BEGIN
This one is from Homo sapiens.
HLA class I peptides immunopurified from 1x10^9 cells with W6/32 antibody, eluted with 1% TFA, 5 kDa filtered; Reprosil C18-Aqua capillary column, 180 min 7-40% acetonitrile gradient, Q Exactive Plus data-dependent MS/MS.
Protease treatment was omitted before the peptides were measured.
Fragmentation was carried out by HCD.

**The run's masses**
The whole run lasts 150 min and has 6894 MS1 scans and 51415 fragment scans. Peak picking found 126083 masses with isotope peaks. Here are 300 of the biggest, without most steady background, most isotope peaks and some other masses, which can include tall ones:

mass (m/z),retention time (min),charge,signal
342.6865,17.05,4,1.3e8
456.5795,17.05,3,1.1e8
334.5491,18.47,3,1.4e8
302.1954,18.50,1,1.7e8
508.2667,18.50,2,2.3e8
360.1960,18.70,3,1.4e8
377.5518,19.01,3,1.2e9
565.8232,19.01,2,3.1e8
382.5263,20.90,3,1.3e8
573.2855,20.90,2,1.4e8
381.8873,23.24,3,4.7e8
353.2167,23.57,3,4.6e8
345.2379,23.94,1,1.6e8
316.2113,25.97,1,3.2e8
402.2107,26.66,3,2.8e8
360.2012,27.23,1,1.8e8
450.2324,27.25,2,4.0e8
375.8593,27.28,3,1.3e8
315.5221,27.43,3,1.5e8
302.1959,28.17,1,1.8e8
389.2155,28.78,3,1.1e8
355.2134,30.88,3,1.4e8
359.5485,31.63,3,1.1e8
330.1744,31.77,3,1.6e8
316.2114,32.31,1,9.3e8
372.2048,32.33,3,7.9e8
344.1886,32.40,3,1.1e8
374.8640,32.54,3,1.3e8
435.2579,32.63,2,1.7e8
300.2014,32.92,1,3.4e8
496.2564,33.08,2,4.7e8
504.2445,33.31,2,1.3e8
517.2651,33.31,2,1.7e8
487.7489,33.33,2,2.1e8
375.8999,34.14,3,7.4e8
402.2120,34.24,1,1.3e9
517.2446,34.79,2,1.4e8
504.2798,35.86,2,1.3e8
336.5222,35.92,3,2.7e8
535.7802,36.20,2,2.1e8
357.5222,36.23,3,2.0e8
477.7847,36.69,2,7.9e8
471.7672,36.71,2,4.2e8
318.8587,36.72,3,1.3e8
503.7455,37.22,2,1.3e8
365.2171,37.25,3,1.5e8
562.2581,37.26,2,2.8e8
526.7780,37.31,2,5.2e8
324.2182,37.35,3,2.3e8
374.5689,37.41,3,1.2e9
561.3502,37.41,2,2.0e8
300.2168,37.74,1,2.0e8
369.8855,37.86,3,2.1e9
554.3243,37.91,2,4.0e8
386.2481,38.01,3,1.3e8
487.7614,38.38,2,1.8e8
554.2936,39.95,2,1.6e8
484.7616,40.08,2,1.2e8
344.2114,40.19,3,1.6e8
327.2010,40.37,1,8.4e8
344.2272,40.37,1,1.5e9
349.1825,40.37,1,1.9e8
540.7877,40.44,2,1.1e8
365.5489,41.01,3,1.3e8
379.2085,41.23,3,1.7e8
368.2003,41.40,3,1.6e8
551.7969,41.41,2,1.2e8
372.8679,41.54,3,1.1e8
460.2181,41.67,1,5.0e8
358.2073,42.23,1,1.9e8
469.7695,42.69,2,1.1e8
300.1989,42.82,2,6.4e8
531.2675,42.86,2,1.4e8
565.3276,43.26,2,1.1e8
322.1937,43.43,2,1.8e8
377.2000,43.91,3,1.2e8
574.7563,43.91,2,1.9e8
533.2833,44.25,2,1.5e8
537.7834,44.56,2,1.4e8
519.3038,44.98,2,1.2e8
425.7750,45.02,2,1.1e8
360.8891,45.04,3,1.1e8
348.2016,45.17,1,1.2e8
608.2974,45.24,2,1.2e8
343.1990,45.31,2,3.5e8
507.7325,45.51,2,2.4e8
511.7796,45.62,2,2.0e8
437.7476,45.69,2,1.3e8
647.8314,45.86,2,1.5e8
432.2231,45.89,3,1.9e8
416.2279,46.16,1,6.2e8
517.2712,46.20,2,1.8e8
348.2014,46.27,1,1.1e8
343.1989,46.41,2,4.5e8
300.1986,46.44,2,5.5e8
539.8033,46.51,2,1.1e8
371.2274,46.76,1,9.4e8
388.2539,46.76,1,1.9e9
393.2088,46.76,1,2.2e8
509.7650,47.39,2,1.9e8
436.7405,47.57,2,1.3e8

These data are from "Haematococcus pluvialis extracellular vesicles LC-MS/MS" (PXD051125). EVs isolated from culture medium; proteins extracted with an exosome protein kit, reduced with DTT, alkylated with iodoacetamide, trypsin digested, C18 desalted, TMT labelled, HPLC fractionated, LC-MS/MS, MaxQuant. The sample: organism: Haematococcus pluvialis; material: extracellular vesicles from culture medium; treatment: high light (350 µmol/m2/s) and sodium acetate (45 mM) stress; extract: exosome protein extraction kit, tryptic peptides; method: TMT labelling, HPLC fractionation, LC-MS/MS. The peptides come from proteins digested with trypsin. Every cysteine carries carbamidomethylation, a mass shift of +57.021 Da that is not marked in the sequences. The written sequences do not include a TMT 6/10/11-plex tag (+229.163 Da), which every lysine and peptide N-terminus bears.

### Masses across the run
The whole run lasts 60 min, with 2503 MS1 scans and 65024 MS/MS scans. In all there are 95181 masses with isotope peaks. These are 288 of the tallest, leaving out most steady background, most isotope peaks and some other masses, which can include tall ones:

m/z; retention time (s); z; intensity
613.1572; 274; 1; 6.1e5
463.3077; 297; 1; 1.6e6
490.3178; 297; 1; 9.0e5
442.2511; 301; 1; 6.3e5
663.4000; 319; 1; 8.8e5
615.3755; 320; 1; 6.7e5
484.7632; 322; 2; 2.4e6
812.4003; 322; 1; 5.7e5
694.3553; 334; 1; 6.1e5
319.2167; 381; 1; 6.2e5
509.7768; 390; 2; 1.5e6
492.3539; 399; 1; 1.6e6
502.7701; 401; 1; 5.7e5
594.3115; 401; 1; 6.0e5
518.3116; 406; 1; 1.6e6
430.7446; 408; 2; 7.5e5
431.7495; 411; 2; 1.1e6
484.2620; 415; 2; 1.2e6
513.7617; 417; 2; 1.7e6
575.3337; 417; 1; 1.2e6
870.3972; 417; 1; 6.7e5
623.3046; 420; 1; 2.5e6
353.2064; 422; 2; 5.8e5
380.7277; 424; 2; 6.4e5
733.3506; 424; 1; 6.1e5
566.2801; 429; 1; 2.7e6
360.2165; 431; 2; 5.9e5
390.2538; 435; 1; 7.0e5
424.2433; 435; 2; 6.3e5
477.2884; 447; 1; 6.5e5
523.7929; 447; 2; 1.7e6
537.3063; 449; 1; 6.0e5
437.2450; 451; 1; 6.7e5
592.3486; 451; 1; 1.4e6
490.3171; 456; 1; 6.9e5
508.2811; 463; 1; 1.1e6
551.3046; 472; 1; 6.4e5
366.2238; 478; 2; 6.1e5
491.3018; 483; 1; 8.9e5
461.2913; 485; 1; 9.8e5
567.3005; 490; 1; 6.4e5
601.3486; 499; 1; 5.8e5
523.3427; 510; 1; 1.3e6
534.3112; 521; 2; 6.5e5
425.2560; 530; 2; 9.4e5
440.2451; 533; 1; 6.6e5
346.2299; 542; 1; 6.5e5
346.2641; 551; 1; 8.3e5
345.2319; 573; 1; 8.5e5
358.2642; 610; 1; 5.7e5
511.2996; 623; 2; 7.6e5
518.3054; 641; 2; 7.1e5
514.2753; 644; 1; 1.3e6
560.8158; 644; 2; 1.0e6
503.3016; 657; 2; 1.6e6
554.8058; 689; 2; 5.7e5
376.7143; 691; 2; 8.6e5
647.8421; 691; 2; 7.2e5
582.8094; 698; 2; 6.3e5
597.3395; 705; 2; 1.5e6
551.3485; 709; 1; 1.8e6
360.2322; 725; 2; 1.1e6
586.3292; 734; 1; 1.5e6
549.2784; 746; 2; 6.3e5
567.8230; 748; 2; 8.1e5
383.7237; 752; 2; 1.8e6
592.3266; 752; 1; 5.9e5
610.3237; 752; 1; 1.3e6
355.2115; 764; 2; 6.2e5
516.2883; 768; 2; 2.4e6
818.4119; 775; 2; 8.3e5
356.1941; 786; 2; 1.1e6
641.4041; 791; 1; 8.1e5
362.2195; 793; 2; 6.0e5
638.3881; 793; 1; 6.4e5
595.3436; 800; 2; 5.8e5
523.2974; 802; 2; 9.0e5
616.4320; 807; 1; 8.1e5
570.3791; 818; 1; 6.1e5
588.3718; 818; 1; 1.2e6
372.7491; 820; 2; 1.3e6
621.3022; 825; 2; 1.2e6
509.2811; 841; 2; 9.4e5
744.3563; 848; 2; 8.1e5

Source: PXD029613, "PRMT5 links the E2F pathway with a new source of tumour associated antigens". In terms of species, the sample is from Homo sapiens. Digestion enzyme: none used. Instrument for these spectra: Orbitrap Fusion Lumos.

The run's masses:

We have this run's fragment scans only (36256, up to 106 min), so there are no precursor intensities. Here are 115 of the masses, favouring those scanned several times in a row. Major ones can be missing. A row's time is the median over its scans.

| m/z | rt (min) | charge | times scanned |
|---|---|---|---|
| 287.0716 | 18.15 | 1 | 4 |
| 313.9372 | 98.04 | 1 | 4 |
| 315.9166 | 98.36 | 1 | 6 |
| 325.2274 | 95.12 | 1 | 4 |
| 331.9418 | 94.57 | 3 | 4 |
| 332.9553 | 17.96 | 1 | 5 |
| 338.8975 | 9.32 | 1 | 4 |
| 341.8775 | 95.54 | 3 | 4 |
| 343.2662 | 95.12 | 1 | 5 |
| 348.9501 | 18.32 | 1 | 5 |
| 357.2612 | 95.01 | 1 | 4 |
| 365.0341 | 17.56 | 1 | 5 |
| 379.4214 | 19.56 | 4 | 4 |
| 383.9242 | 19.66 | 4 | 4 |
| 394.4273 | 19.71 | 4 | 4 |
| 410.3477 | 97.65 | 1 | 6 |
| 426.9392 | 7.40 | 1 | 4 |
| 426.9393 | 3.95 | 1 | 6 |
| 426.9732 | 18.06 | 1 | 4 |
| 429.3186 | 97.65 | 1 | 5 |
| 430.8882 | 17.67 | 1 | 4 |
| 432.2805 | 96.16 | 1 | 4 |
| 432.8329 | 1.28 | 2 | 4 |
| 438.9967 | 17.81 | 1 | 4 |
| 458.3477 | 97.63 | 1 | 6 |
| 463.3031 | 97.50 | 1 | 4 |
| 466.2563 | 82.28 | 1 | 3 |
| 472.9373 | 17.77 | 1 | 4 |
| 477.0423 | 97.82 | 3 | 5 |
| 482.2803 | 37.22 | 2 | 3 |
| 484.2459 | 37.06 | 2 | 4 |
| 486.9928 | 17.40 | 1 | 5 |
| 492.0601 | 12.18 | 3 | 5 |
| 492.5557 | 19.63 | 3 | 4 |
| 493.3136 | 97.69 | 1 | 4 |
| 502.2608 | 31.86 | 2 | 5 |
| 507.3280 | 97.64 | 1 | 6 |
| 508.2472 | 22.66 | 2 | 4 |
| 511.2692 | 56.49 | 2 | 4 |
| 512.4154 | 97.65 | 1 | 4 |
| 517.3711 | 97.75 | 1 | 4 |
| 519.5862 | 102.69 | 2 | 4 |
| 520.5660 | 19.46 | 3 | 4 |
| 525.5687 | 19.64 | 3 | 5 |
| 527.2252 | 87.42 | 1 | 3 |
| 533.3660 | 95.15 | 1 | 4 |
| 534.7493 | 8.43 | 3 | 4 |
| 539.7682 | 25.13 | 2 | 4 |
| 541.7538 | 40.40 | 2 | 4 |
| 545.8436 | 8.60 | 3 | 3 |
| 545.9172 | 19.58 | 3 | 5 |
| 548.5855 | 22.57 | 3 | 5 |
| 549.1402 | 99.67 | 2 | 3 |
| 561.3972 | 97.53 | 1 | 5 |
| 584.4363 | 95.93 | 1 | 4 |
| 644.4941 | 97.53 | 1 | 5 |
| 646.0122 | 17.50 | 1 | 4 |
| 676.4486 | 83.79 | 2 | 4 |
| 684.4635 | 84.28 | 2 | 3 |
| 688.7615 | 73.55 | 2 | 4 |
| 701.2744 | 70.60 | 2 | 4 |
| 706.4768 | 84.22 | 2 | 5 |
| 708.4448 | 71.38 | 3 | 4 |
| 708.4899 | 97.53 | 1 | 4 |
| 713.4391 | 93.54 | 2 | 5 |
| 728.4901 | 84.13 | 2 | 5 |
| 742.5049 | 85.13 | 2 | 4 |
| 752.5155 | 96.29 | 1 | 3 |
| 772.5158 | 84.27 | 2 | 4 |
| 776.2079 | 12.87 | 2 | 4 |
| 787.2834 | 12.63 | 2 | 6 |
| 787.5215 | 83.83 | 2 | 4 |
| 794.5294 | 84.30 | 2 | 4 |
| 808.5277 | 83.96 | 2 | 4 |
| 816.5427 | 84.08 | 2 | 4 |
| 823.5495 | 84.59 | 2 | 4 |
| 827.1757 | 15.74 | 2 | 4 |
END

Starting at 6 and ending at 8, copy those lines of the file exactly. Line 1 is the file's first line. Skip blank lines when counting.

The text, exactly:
The whole run lasts 150 min and has 6894 MS1 scans and 51415 fragment scans. Peak picking found 126083 masses with isotope peaks. Here are 300 of the biggest, without most steady background, most isotope peaks and some other masses, which can include tall ones:

mass (m/z),retention time (min),charge,signal
342.6865,17.05,4,1.3e8